Does leaving your magazines loaded hurt the spring? (video)

Video Description: YES. In here is just one great example:…

Video Description:
YES. In here is just one great example: http://mcb-homis.com/magspring/ THIS IS WHAT I DO: I don’t keep a tight schedule. I do keep a couple mags for each weapon loaded all the time, and when I go to the range I bring them back empty and rotate them out with other mags that have been sitting empty. So none of my mags sit loaded for more than a few months. I also don’t load them up all the way. (I have brand new mags for some of my rifles that never get used. They are “extras”). I clean and lube my mags after firing too.

Load Comments
  • SPC Genovese

    We actually just had this problem. We just took over the AO from the 101st and alot of our guys got mags from them and never swapped out mags just kept their old ones. Well alot of them didn’t feed a simple fix would be to slap the bottom of the mag but even still in a combat situation thats not good. So like ReaganMarine stated it depends on the manufacture and quality of build and parts. Why take the chance ?

  • reaganmarine84

    I thought I’d chime in here.This is somewhat of a variable discussion/argument. In my other “hobby” I’m an avid hardcore drag racer. It’s common knowledge in that arena that camshaft spring design and material and even shape has a HUGE effect on performance. H11 tool steel and other ‘exotic’ metals are all the rage in valve spring design for ultra high-rpm,high horsepower race engines. I know absolutely,without a doubt,from experience that if you don’t loosen the rocker arms off of the valve springs that are under compression and therefore relieving the compression tension during winter storage,they could be ruined over the winter. Now. Material design plays a major part in this. The ‘cheaper’ metal in ‘cheaper/inferior’ valve springs will without a doubt be ruined after staying under compression that long. The high $$$$$ stuff has less of a chance for that to happen because of quality materials but why take the risk? BTW Robert, I do not leave the weight of the car on my springs over ther winter either;I put it on jackstands on all four corners,and take the wheel/tire combo off for seperate storage. Now,applying that same concept to firearm magazine spring design. I know that spring design and materials used are far more advanced than years gone by,even for something as simple as a magazine spring, this is true. But,ANY metal can loose tension after being under continual compression for long periods of time. The better quality metal the longer it can be under tension and not go bad,but why take the chance. I rotate mine every 30 days or so and do a -1 on capacity so as not to have coil bind. I’m not rich by any standard so my mags have to last as long as possible and this is my method.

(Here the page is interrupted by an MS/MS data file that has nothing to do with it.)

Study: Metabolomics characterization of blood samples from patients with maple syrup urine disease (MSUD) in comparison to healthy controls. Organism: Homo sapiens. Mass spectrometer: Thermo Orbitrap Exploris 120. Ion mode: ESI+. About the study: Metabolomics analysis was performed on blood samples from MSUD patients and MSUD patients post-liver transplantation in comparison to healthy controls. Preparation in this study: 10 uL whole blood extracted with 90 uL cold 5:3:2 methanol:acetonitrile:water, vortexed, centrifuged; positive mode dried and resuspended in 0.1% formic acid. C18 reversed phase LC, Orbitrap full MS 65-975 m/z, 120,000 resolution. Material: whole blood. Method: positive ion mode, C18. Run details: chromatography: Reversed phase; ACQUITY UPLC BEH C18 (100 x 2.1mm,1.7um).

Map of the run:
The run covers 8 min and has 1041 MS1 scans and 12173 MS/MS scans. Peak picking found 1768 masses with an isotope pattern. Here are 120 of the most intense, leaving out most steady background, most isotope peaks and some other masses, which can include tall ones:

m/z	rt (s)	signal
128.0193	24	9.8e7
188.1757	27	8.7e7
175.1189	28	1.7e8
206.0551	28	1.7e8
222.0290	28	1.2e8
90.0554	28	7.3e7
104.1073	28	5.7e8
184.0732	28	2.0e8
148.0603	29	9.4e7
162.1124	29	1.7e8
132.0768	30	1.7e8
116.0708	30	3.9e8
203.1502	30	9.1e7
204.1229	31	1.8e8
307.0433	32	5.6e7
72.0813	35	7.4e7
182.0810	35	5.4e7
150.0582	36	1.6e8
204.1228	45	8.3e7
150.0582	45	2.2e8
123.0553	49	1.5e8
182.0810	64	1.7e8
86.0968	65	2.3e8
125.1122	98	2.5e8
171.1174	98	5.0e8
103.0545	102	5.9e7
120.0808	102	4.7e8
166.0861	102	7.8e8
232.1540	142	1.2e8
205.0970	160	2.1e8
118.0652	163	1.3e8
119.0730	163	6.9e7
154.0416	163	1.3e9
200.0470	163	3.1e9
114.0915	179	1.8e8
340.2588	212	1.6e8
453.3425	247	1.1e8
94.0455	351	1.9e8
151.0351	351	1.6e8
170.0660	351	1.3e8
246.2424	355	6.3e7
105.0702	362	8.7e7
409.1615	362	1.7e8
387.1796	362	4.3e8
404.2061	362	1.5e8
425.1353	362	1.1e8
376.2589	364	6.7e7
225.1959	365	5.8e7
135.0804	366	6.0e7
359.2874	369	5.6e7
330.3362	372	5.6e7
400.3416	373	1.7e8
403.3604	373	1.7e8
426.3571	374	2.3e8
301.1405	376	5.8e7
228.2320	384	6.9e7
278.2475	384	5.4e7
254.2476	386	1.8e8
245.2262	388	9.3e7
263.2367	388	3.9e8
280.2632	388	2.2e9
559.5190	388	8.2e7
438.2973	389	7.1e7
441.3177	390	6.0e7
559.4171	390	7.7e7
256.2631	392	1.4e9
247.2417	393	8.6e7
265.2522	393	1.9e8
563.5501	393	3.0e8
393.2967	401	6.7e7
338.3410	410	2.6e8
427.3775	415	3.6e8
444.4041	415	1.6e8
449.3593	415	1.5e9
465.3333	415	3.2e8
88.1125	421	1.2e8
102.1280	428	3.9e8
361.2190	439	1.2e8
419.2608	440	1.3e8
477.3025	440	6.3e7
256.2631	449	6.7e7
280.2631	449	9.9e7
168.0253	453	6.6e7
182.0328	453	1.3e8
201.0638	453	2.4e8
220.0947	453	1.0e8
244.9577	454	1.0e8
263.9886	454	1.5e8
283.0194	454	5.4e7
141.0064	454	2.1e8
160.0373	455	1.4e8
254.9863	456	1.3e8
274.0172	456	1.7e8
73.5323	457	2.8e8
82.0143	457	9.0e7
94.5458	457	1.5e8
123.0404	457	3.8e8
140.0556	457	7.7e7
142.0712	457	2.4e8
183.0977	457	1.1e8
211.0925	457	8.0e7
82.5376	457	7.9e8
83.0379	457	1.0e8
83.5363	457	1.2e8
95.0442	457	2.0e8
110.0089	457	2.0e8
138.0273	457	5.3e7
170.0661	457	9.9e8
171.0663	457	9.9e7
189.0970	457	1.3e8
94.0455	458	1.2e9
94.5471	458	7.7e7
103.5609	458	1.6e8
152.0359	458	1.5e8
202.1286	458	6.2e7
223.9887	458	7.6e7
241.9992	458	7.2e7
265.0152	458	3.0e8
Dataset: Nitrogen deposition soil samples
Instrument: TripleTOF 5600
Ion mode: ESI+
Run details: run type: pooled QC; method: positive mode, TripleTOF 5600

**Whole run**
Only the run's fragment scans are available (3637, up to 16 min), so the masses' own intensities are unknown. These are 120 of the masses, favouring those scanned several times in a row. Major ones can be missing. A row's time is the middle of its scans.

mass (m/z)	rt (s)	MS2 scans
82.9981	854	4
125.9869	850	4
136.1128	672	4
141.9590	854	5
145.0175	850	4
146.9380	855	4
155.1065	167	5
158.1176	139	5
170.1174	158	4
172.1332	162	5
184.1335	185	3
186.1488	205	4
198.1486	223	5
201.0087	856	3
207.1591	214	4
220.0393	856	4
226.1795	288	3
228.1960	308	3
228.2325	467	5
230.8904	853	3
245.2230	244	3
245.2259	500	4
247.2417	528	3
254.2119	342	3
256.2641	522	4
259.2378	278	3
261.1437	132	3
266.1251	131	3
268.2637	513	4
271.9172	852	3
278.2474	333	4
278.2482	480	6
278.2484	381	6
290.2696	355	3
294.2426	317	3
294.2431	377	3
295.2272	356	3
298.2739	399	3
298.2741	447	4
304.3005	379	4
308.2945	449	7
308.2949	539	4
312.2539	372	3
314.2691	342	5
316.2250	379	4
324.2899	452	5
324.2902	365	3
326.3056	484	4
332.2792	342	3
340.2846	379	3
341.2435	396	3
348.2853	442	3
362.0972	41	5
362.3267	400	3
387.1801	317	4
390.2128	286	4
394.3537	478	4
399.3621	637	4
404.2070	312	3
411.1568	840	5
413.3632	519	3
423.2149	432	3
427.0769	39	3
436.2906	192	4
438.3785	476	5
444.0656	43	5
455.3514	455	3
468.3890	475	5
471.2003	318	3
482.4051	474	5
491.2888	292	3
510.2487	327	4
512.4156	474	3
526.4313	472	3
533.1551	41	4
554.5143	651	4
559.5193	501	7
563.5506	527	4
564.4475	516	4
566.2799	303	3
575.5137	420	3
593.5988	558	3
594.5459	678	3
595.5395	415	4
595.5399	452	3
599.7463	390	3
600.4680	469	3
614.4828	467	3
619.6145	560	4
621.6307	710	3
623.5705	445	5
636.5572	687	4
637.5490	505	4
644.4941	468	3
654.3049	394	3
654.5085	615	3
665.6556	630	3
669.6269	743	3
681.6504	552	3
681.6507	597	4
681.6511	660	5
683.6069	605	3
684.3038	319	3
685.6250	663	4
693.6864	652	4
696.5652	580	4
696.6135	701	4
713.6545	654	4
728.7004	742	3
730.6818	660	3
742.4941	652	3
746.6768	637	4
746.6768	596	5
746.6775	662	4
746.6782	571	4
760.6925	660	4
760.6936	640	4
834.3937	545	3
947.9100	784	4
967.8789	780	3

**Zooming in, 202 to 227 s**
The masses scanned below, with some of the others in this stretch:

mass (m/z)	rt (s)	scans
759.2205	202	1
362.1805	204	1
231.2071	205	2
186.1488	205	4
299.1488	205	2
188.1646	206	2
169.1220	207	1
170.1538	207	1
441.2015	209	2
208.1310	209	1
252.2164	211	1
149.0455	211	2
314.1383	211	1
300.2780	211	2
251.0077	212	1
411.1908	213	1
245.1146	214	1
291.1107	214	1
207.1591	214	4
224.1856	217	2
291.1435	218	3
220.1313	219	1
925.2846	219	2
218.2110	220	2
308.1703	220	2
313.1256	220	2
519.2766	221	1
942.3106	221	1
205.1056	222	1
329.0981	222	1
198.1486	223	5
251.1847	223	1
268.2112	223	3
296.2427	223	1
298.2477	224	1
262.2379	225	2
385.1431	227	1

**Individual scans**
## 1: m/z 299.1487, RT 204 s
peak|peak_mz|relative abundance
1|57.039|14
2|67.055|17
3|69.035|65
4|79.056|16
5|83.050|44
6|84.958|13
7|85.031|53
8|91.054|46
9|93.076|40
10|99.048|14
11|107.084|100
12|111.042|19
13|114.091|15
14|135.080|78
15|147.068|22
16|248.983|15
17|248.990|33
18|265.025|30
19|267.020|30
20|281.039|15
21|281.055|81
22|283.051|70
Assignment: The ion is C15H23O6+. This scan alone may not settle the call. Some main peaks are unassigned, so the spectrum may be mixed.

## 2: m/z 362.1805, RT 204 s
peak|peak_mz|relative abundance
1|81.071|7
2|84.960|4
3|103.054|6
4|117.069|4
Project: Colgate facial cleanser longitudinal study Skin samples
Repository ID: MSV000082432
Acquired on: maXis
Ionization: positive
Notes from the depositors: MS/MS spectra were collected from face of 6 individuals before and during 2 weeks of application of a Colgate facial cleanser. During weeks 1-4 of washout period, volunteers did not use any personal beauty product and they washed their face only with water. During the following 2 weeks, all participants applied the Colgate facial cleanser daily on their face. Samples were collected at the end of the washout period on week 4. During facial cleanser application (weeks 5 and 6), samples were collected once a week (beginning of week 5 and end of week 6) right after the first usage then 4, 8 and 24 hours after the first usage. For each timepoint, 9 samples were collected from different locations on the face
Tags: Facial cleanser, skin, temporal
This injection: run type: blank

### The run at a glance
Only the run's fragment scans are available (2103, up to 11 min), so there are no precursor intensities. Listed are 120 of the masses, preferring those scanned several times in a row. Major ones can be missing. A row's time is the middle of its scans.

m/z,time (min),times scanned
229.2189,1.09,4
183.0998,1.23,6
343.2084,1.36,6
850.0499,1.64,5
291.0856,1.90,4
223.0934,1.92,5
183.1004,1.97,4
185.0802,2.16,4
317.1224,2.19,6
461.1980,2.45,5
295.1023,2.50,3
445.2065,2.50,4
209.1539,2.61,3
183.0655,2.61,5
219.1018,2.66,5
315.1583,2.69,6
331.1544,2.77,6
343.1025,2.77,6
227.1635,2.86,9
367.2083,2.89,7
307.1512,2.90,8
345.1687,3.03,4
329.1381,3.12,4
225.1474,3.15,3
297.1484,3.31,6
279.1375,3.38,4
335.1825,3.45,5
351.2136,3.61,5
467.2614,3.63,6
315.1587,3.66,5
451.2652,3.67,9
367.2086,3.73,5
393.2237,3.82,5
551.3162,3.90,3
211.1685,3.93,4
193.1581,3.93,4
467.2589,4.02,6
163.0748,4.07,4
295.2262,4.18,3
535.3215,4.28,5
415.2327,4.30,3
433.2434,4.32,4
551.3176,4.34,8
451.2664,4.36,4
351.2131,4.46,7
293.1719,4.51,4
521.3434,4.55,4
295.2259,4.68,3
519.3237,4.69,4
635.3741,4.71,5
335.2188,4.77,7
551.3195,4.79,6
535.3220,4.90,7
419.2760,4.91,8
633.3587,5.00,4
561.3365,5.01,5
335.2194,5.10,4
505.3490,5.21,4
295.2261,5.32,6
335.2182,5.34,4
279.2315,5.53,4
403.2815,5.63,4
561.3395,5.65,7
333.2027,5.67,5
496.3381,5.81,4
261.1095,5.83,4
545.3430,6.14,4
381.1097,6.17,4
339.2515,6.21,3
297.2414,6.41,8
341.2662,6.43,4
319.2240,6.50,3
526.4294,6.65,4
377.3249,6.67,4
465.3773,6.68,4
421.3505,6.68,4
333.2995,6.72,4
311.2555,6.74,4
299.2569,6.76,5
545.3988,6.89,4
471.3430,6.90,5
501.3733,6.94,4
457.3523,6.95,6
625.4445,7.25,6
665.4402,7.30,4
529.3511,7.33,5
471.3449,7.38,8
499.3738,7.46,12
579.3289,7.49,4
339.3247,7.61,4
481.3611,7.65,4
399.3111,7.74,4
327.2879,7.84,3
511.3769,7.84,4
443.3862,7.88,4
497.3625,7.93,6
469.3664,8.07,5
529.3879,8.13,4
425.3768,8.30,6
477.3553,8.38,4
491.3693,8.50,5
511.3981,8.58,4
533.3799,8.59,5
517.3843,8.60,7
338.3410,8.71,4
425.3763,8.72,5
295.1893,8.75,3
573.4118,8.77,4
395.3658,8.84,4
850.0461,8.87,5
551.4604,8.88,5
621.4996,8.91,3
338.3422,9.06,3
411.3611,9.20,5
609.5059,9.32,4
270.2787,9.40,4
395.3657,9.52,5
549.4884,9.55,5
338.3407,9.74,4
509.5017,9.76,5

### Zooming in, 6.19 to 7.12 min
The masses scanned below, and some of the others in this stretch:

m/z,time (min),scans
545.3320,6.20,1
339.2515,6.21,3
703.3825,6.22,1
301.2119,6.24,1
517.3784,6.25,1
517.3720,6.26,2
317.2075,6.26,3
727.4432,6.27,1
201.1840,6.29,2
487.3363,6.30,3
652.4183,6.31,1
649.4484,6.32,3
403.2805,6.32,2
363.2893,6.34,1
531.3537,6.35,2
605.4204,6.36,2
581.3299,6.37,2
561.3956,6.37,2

• Charles C

    This is classic example of internet rumors.

    Modern magazine springs from reputable manufacturers can be loaded for many years without issue. As the head of a firearms training unit for a large police agency, I have our troops keep all magazine loaded in all their weapons all the time. The only issues I’ve seen over the years are companies that use inferior magazine springs like older GI 1911 mags, Smith and Wesson pre 1990’s magazines, and cheap imports.

    Many of our USGI M16 mags have been loaded since the 1970’s. Beretta mags since the late 1990’s, and Glock mags since the early 1990’s, they get cycled during training and qualification but are always loaded. No problems with spring failure or spring tension.

  • Robert

    Does parking ur car in the driveway without putting the axles
    On blocks ruin the springs?

    No

  • BS…

  • David

    Great point thats why i bet MY LIFE! on Gripshot
    http://www.Gripshot.net